[Development] Speeding up the review process

Lars Knoll lars.knoll at qt.io
Fri Oct 13 20:01:34 CEST 2017


> On 13 Oct 2017, at 17:15, Frederik Gladhorn <Frederik.Gladhorn at qt.io> wrote:
> Hi all,
> I think this thread is valuable, let's all spin it into something positive 
> indeed. Let's discuss ways to make reviews nicer and faster indeed.
> Sorry for the top posting, I have random thoughts that I'll simply write down 
> not directly responding to any of the points.
> Please just forget about point 4 of the original email and discuss the rest. 
> As long as I have any influence in how we handle Qt and contributions, we'll 
> follow open governance. I'm very sure that Lars and many others will uphold 
> the standards we have as well. So to calm everyone down: there will be no 
> preferred treatment of patches depending on employer. We've been there with 
> Gitorious, I've seen the pain first on the outside, then inside Nokia, let's 
> not repeat that, it was pure horror on both ends, open governance has made 
> everyone's work much easier.

While I am open to discussing all sorts of ideas in how we do code reviews, the one thing I will completely resist is to change our model on how you acquire merit. The only way to acquire that is by your own previous work, not by Employer or any other means.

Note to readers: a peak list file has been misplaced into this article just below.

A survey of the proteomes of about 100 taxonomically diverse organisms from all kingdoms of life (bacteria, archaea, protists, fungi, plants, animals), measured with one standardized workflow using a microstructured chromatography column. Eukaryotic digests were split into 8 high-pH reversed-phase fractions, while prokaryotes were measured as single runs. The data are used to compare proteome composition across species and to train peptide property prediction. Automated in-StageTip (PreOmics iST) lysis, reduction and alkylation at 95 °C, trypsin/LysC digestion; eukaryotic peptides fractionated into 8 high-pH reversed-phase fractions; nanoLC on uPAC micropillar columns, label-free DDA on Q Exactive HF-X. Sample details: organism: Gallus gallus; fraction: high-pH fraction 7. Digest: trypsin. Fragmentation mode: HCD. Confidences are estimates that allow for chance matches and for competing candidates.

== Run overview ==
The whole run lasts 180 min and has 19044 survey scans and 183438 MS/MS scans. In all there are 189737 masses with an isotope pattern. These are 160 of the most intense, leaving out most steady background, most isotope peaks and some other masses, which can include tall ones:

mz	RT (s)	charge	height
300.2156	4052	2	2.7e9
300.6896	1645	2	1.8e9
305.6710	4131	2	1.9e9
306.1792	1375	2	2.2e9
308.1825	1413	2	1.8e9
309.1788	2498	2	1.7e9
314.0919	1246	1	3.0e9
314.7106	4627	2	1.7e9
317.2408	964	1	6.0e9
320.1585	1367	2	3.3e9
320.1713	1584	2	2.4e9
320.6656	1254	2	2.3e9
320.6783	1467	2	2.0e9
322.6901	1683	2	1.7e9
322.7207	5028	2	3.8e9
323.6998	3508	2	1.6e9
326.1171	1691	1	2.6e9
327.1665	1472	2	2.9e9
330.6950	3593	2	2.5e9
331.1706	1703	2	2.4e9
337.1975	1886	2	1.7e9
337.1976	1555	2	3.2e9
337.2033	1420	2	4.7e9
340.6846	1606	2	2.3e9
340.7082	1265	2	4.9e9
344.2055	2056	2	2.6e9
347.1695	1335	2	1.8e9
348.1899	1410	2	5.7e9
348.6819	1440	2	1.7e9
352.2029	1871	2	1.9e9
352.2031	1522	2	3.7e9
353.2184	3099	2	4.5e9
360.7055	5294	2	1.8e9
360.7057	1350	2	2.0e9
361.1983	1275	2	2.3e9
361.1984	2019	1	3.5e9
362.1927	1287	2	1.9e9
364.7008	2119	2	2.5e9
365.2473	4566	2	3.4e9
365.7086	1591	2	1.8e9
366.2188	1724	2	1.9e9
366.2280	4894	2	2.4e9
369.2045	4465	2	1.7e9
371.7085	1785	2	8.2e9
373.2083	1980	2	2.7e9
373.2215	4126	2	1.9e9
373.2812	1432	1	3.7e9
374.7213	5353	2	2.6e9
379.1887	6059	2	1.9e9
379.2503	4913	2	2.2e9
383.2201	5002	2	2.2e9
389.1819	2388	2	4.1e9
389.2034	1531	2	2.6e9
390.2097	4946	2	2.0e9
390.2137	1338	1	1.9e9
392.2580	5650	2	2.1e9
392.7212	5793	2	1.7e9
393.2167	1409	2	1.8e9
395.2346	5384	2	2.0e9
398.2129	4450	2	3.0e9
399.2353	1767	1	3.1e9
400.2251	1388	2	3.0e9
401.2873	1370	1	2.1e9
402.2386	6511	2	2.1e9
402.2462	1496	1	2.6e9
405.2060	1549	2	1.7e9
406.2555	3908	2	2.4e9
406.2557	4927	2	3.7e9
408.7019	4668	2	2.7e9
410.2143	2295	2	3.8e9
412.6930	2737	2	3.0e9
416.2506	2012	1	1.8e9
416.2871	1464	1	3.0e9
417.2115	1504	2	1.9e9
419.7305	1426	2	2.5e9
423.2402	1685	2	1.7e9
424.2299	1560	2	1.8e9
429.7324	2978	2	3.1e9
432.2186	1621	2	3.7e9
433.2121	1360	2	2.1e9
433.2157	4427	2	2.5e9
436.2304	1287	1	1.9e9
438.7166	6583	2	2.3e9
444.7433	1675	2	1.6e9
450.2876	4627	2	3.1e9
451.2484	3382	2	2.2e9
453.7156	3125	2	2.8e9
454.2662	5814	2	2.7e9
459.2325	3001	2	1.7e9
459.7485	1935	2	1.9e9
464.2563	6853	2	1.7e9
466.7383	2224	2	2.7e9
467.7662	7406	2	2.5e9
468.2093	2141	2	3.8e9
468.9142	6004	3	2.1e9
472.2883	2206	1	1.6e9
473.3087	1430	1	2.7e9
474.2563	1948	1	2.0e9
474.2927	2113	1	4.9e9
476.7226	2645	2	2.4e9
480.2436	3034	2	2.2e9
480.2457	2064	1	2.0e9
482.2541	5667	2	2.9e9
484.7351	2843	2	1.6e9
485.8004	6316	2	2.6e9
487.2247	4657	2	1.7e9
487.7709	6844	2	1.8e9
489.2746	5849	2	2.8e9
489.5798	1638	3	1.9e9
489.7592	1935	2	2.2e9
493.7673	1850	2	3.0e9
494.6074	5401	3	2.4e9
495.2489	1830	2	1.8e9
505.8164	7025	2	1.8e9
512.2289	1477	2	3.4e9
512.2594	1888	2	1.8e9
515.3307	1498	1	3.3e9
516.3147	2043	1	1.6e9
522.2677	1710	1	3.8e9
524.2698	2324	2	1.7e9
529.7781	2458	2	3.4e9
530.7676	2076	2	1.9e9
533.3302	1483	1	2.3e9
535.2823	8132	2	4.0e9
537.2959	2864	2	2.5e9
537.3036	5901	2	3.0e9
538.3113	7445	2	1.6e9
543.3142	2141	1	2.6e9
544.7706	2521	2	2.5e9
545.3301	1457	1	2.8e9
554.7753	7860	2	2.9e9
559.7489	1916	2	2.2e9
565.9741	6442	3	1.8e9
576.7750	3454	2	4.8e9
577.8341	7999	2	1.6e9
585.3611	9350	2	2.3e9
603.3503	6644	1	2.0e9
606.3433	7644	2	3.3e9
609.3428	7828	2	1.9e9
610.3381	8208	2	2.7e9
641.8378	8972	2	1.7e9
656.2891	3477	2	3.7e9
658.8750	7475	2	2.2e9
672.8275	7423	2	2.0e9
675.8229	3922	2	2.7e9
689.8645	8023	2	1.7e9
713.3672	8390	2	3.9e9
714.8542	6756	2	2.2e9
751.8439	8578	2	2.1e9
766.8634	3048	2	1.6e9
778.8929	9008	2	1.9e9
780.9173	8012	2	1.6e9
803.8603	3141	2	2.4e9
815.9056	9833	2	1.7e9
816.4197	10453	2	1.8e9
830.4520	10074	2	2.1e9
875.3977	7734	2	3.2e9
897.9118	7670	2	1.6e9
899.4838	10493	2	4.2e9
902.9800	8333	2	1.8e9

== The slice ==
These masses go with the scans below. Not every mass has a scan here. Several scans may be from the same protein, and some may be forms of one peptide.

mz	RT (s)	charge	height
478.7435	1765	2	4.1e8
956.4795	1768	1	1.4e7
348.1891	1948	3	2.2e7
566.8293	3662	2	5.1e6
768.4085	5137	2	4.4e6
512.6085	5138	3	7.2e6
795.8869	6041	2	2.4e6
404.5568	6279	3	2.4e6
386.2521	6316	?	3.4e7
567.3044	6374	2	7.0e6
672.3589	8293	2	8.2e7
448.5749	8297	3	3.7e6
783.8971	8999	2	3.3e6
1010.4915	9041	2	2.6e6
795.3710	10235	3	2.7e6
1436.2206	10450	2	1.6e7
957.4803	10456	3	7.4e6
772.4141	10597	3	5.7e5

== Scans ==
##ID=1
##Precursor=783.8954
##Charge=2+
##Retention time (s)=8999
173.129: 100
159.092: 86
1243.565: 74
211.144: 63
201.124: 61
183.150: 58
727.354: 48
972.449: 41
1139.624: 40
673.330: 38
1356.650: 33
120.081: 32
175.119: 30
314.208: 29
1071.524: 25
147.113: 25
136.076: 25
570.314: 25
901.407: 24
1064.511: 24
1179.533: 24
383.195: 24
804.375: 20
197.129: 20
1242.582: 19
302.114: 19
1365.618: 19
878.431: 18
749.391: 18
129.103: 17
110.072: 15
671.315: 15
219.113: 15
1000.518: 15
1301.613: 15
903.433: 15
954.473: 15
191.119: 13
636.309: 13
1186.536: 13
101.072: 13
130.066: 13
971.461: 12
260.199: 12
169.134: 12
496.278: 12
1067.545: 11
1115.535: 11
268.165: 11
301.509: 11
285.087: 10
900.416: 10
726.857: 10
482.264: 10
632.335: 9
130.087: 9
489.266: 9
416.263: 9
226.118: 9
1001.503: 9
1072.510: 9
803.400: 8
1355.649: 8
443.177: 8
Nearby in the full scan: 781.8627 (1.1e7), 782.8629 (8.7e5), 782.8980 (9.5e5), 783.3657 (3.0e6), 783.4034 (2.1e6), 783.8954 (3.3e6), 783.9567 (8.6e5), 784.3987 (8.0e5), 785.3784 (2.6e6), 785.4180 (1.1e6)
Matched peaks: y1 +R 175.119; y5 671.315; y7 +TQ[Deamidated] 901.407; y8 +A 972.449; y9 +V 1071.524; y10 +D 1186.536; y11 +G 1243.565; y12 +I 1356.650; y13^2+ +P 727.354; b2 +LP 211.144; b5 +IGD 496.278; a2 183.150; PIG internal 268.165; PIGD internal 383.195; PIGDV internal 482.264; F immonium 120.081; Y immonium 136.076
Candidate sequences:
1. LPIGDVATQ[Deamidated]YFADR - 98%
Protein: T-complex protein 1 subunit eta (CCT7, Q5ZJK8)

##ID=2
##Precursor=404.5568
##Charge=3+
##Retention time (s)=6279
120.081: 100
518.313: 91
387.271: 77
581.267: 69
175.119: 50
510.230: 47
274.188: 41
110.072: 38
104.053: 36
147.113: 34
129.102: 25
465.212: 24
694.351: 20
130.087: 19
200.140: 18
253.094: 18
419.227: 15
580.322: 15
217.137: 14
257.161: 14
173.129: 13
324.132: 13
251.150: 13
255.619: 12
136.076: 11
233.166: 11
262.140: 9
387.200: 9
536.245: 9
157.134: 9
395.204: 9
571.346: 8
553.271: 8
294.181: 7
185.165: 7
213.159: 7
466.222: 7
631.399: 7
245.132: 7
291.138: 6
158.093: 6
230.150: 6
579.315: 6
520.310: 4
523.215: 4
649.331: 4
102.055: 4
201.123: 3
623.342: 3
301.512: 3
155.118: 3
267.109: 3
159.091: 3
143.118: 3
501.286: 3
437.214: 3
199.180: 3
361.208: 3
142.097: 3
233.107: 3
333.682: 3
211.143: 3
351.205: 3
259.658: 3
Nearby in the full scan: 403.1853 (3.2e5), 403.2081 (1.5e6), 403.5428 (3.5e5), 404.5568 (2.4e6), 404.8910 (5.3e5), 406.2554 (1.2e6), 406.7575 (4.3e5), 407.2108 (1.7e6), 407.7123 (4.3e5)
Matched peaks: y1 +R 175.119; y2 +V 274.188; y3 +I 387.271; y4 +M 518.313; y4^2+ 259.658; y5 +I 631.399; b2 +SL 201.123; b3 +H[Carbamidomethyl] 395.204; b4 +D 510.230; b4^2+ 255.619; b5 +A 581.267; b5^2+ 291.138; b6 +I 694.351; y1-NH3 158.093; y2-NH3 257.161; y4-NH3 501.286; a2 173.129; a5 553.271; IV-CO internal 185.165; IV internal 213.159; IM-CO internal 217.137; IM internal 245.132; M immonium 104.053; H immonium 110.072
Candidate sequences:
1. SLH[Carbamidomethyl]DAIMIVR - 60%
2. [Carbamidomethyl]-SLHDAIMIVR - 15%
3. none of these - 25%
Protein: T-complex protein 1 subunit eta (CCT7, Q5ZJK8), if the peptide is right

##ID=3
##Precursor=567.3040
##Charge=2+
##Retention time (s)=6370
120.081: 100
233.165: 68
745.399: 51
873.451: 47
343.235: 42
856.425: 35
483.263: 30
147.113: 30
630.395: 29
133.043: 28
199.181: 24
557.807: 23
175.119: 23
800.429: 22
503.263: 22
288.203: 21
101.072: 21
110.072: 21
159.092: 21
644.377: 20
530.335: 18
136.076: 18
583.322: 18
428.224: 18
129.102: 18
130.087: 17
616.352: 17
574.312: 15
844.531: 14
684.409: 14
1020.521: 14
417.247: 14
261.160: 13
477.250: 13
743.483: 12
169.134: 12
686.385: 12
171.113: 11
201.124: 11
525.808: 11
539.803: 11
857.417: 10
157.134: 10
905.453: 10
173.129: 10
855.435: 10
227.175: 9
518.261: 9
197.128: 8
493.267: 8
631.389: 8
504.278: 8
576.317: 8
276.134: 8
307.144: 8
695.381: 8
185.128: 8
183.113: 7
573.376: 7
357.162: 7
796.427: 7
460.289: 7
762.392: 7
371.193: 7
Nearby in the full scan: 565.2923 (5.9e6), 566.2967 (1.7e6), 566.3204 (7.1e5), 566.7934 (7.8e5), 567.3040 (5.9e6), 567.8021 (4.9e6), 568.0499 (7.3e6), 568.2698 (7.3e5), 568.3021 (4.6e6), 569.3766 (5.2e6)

> There were some interesting comments in the thread though about personal bias 
> and meritocracy. We often know each other. I have colleagues that I know will 
> mostly produce patches that are good and will be around to deal with flaws in 
> them, they do get my personal bias towards an easier +2. So do maintainers of 
> a module and other people that earned a standing with me and that I expect to 
> be around. Patches from people that I've never heard of before get more 
> scrutiny. I think we all (more or less consciously) act that way and that's 
> fine. There are people in the community that I know better than in The Qt 
> Company, they also get a bias from me.

+1. That is one part of what merit is all about. 

> So if Viktor works intensely with people in the same office, it should be easy 
> to get approvals by them. In fact that's the way I see people progressing on 
> their work in Qt quickest: they team up for an area and push each others' 
> patches forward with mutual review. If you want to make fast progress, get to 
> know others in the Qt community and team up with them, help each other and 
> review each others' patches, knowing where to look more careful and when to be 
> relaxed.
> I've been pondering this for a while and it's not fair. And that's actually 
> fine. Bias and merit is OK. We're not a democracy.
> That does not mean we should ignore anyone or be disrespectful. I expect